In the foreign exchange market, the yen continued to appreciate against the U.S. dollar toward July as U.S. interest rates declined, mainly due to heightened concern about a deceleration in the U.S. economy. Thereafter, it moved within a relatively narrow range of around the 78-79 yen level overall. Amid heightened concern over the European debt problem, the euro depreciated toward late July, with the yen temporarily reaching the 94-95 yen level against the euro. The euro appreciated thereafter, mainly because concern over the European debt problem eased slightly as a result of policy measures taken by the European Central Bank. At the end of September, the yen traded at the 100-101 yen level against the euro.
4. As for corporate finance, in terms of credit supply, financial institutions' lending attitudes as perceived by firms continued to be on an improving trend. In the CP and corporate bond markets, issuing conditions generally continued to be favorable.
In terms of credit demand, firms showed signs of increasing their demand mainly for working capital and funds related to mergers and acquisitions. With regard to firms' funding, the year-on-year rate of increase in the amount outstanding of lending by domestic commercial banks rose somewhat. The year-on-year rate of change in the amount outstanding of CP stayed positive, while that of corporate bonds, especially electric company bonds, stayed negative.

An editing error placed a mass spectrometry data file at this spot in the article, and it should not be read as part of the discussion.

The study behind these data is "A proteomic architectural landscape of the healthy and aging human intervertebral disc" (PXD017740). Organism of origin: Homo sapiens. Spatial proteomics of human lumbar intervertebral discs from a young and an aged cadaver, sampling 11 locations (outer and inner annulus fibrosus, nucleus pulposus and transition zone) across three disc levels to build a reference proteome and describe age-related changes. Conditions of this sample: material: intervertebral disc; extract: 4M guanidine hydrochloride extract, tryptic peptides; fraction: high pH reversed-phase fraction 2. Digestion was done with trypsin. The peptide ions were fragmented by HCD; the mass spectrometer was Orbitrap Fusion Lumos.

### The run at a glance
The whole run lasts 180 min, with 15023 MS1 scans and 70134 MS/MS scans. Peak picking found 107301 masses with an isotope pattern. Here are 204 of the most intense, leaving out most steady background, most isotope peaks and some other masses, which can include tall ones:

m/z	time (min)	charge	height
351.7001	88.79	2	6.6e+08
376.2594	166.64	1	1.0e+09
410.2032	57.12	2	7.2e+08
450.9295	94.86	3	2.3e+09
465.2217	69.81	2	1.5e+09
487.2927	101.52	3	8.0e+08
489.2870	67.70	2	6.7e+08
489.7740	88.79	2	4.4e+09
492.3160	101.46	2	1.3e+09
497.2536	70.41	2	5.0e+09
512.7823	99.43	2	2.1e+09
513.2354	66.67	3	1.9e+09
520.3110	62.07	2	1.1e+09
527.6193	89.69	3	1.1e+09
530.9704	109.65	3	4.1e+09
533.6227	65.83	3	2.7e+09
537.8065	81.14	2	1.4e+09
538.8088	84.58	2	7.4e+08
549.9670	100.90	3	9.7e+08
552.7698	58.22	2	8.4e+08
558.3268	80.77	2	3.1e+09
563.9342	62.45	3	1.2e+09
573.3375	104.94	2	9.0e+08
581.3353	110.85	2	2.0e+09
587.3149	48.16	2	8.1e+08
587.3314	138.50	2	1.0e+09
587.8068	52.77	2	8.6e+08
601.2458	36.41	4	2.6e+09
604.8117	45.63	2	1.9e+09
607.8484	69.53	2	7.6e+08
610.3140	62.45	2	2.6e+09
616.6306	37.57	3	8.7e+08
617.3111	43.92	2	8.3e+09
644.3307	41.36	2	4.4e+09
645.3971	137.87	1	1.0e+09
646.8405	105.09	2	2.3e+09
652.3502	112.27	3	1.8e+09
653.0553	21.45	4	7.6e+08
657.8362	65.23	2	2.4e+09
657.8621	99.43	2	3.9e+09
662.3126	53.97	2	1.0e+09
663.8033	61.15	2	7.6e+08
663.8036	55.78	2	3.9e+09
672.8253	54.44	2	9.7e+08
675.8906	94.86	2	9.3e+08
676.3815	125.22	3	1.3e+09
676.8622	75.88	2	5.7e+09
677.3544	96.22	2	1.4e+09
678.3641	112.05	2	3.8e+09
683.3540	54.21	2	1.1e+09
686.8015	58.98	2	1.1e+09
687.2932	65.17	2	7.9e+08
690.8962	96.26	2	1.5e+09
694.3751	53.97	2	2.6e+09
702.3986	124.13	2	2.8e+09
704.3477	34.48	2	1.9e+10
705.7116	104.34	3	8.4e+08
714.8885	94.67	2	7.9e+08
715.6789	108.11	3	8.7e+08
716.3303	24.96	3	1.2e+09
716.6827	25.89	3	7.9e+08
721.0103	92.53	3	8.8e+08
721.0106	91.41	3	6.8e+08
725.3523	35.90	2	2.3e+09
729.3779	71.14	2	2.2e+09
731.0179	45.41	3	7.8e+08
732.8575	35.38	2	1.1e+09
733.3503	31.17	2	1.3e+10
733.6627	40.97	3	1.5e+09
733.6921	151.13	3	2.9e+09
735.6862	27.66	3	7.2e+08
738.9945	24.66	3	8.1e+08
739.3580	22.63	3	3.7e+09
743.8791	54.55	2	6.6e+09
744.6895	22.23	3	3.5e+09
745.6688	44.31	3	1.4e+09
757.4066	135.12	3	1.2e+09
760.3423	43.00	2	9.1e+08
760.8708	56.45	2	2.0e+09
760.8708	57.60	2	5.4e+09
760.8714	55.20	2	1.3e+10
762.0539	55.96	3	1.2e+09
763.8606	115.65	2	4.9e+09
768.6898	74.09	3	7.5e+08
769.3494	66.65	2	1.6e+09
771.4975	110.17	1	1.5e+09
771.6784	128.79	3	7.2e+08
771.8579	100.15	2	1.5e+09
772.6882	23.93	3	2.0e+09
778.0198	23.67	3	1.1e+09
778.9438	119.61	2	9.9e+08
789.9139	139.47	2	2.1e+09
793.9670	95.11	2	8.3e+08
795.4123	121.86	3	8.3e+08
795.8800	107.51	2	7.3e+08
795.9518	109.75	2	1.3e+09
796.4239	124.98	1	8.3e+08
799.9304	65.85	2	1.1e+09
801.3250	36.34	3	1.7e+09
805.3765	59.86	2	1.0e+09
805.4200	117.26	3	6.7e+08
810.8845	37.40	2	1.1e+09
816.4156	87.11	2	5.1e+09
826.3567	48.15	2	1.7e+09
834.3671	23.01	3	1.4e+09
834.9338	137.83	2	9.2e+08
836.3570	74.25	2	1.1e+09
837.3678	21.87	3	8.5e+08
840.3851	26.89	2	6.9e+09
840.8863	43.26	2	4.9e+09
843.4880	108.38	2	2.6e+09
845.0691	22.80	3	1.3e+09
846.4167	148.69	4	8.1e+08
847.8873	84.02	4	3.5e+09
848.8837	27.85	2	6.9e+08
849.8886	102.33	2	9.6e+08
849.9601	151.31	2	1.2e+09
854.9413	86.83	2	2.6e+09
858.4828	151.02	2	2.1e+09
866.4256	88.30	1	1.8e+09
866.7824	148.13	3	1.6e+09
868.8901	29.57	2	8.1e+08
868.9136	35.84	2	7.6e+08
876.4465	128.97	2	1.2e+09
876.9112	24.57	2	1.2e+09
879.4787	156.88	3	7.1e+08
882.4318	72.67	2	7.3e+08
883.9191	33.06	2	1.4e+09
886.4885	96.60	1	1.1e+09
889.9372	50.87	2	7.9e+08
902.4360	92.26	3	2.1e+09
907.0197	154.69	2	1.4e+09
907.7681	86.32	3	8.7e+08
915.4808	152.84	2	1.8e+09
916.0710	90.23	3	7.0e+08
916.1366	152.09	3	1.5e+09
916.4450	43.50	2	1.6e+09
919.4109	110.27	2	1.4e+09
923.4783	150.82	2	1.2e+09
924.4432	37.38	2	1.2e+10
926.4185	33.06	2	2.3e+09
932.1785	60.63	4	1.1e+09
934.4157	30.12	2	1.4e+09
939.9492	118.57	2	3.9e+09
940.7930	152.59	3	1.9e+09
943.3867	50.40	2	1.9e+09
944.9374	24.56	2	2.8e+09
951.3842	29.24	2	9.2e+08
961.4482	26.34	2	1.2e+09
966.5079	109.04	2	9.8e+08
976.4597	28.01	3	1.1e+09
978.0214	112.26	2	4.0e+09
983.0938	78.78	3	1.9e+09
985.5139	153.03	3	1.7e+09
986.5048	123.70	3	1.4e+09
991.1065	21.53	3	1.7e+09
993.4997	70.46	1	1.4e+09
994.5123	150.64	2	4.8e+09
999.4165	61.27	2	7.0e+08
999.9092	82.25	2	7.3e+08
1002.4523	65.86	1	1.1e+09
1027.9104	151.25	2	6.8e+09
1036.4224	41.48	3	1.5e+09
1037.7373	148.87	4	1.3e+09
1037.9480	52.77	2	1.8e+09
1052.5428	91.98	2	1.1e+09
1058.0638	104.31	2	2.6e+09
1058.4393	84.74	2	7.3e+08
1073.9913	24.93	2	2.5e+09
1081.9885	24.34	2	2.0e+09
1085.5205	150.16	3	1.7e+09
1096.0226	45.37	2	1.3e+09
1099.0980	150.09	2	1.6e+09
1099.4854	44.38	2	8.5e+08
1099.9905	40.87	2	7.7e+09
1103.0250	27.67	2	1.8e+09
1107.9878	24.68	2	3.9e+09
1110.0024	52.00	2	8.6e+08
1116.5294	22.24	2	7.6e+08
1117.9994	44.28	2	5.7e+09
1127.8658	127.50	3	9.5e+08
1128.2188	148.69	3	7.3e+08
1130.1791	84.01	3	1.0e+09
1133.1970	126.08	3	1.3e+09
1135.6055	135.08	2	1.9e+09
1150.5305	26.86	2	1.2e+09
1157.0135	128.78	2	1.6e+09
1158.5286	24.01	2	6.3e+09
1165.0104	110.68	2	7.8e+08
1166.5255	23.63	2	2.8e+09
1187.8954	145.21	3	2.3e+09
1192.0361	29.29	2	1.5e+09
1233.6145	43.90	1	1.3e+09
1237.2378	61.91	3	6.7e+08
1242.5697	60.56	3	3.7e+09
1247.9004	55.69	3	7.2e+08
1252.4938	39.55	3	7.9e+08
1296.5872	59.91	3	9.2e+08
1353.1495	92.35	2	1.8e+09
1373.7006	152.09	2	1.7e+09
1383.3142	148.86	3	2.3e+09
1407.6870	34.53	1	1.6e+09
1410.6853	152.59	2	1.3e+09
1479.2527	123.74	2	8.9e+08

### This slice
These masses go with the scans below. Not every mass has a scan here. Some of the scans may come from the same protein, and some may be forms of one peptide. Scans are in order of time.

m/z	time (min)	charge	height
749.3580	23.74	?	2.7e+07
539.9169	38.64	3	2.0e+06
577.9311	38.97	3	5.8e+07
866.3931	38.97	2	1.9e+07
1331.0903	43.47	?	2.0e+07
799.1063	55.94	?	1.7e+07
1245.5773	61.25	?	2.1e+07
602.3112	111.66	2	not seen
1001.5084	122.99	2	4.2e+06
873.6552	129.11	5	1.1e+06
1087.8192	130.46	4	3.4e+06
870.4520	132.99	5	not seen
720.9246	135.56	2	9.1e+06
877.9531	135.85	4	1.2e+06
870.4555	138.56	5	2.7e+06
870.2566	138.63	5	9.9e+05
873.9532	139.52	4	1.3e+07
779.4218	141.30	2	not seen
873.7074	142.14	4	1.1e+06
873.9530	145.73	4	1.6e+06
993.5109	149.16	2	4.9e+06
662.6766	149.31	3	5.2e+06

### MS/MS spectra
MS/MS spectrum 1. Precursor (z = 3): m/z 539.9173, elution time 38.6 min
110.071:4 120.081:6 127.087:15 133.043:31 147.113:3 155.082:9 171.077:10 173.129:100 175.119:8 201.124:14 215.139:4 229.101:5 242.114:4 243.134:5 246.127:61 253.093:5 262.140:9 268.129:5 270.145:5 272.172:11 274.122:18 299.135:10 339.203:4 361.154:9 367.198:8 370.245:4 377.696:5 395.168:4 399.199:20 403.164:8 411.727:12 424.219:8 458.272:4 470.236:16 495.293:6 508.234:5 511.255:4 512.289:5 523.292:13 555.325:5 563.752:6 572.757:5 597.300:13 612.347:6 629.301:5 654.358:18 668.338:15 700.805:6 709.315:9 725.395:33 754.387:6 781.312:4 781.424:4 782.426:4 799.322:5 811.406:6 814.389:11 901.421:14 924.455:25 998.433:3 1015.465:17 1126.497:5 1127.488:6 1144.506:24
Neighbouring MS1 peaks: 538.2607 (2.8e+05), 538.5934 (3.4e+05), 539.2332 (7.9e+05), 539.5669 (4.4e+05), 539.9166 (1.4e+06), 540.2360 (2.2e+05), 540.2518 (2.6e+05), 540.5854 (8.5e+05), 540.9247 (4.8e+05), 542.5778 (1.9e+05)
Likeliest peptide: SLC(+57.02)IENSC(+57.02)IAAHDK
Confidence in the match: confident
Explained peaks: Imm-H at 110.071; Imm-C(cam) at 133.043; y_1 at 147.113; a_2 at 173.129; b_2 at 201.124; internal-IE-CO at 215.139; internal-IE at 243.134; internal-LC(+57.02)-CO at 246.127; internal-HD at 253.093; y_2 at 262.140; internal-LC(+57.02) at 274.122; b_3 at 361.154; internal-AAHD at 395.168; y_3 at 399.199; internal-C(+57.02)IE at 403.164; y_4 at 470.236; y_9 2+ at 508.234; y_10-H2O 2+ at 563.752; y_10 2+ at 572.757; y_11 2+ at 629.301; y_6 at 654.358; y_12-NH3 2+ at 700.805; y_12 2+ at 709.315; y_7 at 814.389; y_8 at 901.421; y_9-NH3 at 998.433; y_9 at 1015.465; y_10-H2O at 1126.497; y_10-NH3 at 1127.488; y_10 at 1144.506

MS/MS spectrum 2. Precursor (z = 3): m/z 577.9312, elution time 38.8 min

5. The year-on-year rate of change in the monetary base (currency in circulation plus current accounts at the Bank) registered a marginal decline in April because the year-ago level was high as a result of large liquidity provision immediately after the earthquake disaster. Thereafter, it moved back into positive territory. The year-on-year rate of growth in the money stock (M2) remained at around 2.0-3.0 percent.
Monetary Policy Meetings (MPMs)
6. Seven MPMs were held in the first half of fiscal 2012.
At the April MPM, the Policy Board judged that Japan's economic activity had shown some signs of picking up, although it had remained more or less flat. At the May MPM, the Policy Board judged that it had become increasingly evident that the economy was shifting toward a pick-up phase, although economic activity had remained more or less flat. At the MPMs held in June through August, the Policy Board judged that economic activity had started picking up moderately as domestic demand remained firm mainly supported by reconstruction-related demand. At the September MPM, the Policy Board judged that the pick-up in economic activity had come to a pause.